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‘Through Lines’ series changes perspectives on Rose artwork

The current collection at the Rose Art Museum contains the works of 35 male artists and six female artists. Furthermore, there are only seven artists of color. On Saturday, Nov. 17, Sheida Soleimani, an Assistant Professor in the Department of Fine Arts, used this lack of proper representation as an introduction to a discussion of racial discrimination and the use of gender roles. Soleimani analyzed Robert Cole Scott’s painting titled “I Gets a Thrill Too When I Sees De Koo,” and an exhibition of Helmut Newton’s photography in an attempt to highlight the use of gender stereotypes and racism in art. She also highlighted the ethics of photography, displaying whether or not it exploits the individuals in the photographs.

The talk continued with an explanation of “I Gets a Thrill Too When I Sees De Koo” painted in 1978. Cole Scott, a black artist, uses this image to reappropriate people on the ideas of racial exclusion. The image contains the face of Aunt Jemima, the woman known as the face behind Aunt Jemima’s pancake mix and syrup, combined with the distorted body of a white woman who appears to be sitting and wearing high heels. According to Soleimani, Aunt Jemima represents black motherly figures who worked as slaves as wet nurses. Similar to how a mother provides breast milk to her baby, Aunt Jemima provides nourishment through syrup. Cole Scott’s painting represents Aunt Jemima’s face in this manner to highlight how society has taken advantage of black women in viewing them as simply a means of providing individuals with food or sustenance. The title of the piece references De Kooning, a famous Dutch abstract expressionist artist who deconstructed the female body in many of his paintings. De Kooning painted “Woman I” which contains the distorted image of a white woman. Soleimani explains that with this reference along with the use of Aunt Jemima’s head in his painting, Cole Scott highlights the perspective of black people and their lack of representation not only in the art world but also in society. Through his painting, Cole Scott forces viewers to think about how others have been faced with prejudice. He basks in the ability to make individuals uncomfortable, to make them think and to make them feel guilty for the way they have treated blacks.

While Cole Scott’s painting highlights a group’s lack of representation, Helmut Newton, a white man known for his provocative photography, created photos that basked in the ability to adhere to the male gaze. From one point of view, Newton is almost exploiting these women in order to create photographs that induce pleasure in the minds of the viewers. According to Soleimani, the photographs display a lifestyle of partying, drinking, nudity and sexualized images that attempt to attract the male gaze. The men are fully dressed in these photos, while women are exposed, naked or dressed up for the men, and are therefore viewed as objects or prizes to be obtained by men. Although these images are simply photographs, viewers are given a taste of the life of the models present in these photographs. As a result, individuals construct an idea of the glamourized life that they must live.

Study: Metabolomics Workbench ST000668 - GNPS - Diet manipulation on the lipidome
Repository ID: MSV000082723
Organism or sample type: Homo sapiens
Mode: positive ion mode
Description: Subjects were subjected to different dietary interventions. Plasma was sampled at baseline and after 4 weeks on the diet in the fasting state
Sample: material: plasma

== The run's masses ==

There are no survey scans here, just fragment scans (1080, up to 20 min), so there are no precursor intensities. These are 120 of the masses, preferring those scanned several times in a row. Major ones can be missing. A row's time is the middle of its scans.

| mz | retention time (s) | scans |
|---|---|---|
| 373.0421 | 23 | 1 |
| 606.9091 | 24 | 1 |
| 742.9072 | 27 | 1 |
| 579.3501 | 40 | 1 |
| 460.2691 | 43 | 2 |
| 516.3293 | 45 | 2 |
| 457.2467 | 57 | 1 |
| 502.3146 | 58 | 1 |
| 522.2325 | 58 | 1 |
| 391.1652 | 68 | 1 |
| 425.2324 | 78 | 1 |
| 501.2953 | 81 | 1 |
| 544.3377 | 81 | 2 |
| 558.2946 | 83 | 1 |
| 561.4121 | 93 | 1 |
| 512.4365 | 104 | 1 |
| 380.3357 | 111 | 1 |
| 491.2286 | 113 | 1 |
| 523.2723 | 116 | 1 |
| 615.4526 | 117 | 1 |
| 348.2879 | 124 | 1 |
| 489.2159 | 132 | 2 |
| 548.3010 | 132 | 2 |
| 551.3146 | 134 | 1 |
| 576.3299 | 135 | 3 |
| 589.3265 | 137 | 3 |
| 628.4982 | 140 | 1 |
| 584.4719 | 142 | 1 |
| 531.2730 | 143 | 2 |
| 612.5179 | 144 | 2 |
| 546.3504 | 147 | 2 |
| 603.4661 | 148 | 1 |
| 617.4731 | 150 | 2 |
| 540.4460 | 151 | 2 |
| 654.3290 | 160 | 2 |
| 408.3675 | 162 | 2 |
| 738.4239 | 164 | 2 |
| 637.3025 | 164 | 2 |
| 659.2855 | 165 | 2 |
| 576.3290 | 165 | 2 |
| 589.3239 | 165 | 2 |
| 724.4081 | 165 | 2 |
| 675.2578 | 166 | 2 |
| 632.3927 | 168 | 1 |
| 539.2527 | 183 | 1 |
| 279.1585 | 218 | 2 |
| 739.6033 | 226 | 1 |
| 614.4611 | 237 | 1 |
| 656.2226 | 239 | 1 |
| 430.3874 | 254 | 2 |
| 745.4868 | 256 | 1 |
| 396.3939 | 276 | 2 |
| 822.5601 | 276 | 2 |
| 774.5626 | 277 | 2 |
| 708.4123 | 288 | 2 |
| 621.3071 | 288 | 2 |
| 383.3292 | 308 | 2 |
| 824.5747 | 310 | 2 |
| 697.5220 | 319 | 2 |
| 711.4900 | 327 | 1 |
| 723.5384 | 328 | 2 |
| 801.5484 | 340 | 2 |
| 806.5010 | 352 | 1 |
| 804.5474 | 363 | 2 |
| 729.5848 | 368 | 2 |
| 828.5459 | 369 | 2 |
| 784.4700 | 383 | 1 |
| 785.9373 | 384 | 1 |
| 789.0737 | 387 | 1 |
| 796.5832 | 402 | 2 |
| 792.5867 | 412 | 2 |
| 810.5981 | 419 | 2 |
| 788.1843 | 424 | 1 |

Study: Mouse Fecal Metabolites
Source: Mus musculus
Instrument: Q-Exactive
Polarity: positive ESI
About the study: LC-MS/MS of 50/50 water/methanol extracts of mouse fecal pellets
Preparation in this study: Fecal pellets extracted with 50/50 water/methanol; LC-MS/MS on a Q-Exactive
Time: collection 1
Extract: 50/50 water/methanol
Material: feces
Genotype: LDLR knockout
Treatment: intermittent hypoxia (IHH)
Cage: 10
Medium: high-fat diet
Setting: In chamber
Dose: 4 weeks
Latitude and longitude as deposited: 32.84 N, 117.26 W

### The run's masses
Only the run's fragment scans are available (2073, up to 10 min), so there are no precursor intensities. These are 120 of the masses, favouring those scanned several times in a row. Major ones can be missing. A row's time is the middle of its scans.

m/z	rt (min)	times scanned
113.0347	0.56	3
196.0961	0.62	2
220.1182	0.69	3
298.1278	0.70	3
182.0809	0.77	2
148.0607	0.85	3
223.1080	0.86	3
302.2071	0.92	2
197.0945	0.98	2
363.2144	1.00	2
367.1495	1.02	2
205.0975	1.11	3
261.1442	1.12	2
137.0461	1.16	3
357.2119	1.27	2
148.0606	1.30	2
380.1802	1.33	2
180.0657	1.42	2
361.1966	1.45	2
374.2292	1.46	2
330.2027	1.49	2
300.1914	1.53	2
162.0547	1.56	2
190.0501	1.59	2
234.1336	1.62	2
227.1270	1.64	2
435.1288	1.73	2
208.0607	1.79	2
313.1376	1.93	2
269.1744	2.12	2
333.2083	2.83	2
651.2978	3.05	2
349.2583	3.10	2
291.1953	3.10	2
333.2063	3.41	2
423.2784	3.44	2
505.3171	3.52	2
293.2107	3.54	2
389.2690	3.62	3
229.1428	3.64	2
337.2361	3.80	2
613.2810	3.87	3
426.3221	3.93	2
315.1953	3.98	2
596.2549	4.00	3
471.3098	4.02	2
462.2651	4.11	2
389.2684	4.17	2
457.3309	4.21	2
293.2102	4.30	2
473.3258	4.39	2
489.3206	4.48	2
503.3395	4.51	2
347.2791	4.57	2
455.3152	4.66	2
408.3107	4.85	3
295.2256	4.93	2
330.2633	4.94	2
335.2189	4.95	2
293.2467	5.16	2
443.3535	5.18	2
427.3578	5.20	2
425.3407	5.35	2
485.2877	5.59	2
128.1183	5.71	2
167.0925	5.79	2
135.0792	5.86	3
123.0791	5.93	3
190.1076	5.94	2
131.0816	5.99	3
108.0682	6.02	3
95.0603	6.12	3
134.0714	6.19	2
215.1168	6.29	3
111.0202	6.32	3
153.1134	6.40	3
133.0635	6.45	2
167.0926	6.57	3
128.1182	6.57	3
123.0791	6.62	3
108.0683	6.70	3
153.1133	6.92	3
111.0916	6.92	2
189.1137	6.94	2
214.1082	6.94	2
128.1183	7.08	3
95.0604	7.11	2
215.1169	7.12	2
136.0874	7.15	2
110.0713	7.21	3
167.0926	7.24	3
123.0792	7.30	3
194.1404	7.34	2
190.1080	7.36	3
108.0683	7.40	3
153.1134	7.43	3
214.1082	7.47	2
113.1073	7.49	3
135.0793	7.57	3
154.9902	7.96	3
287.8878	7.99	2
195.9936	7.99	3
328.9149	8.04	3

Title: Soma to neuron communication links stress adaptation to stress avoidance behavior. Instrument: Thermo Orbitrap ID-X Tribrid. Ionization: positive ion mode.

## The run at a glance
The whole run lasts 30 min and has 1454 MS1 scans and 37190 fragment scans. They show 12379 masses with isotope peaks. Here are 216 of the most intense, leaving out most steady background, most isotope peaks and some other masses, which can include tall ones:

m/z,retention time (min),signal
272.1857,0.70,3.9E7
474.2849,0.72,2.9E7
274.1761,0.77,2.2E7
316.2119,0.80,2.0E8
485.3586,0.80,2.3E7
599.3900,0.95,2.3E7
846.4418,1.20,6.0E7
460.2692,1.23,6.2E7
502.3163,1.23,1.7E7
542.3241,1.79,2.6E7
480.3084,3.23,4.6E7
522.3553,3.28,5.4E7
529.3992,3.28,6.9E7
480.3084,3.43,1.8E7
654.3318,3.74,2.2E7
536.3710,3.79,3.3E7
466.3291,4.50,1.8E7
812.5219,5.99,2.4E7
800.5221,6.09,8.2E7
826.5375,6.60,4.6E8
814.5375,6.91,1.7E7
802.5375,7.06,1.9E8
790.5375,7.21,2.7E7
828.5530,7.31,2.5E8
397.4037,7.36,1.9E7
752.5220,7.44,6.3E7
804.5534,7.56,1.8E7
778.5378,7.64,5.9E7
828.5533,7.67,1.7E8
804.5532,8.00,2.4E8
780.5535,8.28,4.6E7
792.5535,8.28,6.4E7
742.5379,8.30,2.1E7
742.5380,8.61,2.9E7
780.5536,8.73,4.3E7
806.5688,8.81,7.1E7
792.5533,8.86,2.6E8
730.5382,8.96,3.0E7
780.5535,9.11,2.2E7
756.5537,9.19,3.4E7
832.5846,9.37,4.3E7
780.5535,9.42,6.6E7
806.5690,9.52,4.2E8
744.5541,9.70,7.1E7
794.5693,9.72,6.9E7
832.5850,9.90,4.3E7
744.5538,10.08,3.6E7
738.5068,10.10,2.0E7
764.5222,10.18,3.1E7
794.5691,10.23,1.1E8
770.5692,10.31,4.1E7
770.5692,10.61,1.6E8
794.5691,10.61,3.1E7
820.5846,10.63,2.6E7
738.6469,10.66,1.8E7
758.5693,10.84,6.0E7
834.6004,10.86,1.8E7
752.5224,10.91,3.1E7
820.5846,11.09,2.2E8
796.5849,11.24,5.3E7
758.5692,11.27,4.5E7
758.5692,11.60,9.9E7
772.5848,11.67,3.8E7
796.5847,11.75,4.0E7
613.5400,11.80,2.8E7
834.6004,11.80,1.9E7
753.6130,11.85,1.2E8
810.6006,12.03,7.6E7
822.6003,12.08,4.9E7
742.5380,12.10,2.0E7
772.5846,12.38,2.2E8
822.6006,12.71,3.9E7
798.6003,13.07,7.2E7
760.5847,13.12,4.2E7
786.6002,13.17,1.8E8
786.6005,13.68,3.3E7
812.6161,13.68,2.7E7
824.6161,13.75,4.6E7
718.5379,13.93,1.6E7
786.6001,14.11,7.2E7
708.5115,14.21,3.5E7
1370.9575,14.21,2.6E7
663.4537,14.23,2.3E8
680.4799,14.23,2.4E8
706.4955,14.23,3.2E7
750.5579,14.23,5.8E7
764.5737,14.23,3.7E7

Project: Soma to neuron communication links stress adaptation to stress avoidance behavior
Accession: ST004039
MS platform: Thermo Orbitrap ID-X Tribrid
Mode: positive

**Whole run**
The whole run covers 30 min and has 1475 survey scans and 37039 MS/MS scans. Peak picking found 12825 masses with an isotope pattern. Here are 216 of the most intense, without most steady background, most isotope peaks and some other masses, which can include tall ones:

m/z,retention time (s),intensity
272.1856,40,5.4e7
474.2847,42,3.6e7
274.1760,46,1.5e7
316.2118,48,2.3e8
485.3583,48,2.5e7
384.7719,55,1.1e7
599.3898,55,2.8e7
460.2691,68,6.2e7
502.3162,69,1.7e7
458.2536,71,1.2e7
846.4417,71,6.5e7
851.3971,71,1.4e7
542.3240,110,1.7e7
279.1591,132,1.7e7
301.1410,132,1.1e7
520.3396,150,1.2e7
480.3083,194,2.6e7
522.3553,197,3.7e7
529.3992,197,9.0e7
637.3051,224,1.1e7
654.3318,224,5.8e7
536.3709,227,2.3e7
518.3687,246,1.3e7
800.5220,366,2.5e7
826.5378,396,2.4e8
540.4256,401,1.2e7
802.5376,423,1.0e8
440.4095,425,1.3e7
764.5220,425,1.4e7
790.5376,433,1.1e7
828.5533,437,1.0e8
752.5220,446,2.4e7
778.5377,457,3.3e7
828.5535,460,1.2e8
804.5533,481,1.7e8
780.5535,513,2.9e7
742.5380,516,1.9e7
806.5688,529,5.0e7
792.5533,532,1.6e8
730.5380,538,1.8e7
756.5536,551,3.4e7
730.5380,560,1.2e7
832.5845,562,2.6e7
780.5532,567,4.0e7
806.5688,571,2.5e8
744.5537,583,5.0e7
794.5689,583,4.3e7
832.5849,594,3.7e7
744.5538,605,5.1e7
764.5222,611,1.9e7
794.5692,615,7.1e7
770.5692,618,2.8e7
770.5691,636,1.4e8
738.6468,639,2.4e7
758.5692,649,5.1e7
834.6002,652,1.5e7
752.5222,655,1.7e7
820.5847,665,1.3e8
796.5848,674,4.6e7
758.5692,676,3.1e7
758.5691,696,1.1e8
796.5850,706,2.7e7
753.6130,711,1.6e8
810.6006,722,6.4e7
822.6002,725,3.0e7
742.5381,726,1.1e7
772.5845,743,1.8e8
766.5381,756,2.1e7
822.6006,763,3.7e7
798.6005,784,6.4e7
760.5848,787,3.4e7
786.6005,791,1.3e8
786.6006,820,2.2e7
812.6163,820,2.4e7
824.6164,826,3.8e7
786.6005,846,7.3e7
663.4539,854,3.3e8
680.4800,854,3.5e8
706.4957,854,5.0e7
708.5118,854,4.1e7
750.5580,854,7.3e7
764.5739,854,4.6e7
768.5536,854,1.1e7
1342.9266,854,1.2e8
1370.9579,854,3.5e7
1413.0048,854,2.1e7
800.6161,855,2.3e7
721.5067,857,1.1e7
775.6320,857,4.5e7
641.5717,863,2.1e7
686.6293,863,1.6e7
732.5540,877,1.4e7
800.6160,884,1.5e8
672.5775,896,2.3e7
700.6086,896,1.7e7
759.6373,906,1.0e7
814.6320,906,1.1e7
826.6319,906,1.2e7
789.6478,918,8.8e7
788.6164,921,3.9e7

Two of the images caught my attention. One contains a woman wearing a dress that exposes one side of her chest, however, she is holding a glass that is strategically placed to cover her breast. She is looking over her shoulder as if to challenge anyone who has a problem with her outfit. Her confidence caught my eye as, rather than feeling self-conscious due to her provocative dress, she embraces herself and basks in her beauty. The other contains Charlotte Rampling sitting on a table in an elaborately decorated room. She is completely naked, yet the photo is taken at an angle where nothing is exposed. Furthermore, she is holding a glass and a pack of cigarettes are on the table. She is looking at the camera with an expression that is not seductive but also does not create an inviting tone; rather, it sparks the interest of the viewer, causing them to want to know more about the subject and the context of the photo.

In my opinion, the ethicality of a photo depends on the intent of photographers and the willingness of the individuals in the photos. Once a photograph is put on display, it can never be deleted. Are women allowing themselves to be objected by the male gaze everytime individuals view their photo? Do they accept the fact that they are being judged not on their brains or their personality, but rather their body or their ability to put on a performance for the camera? Whether or not a photograph exploits an individual is entirely dependent on whether the individuals being photographed are aware of the consequences of their actions and the image that they are putting out into the world.

The “Through Lines” presentation by Professor Soleimani helped change my opinion of art museums and the art world. I realize that creations of art are heavily influenced by the audience. Specifically, many artists hope to facilitate change through their art and provide museum goers, who are typically middle class, with a new perspective on issues present in society. Artists, therefore, play a pivotal role in allowing for a change in society.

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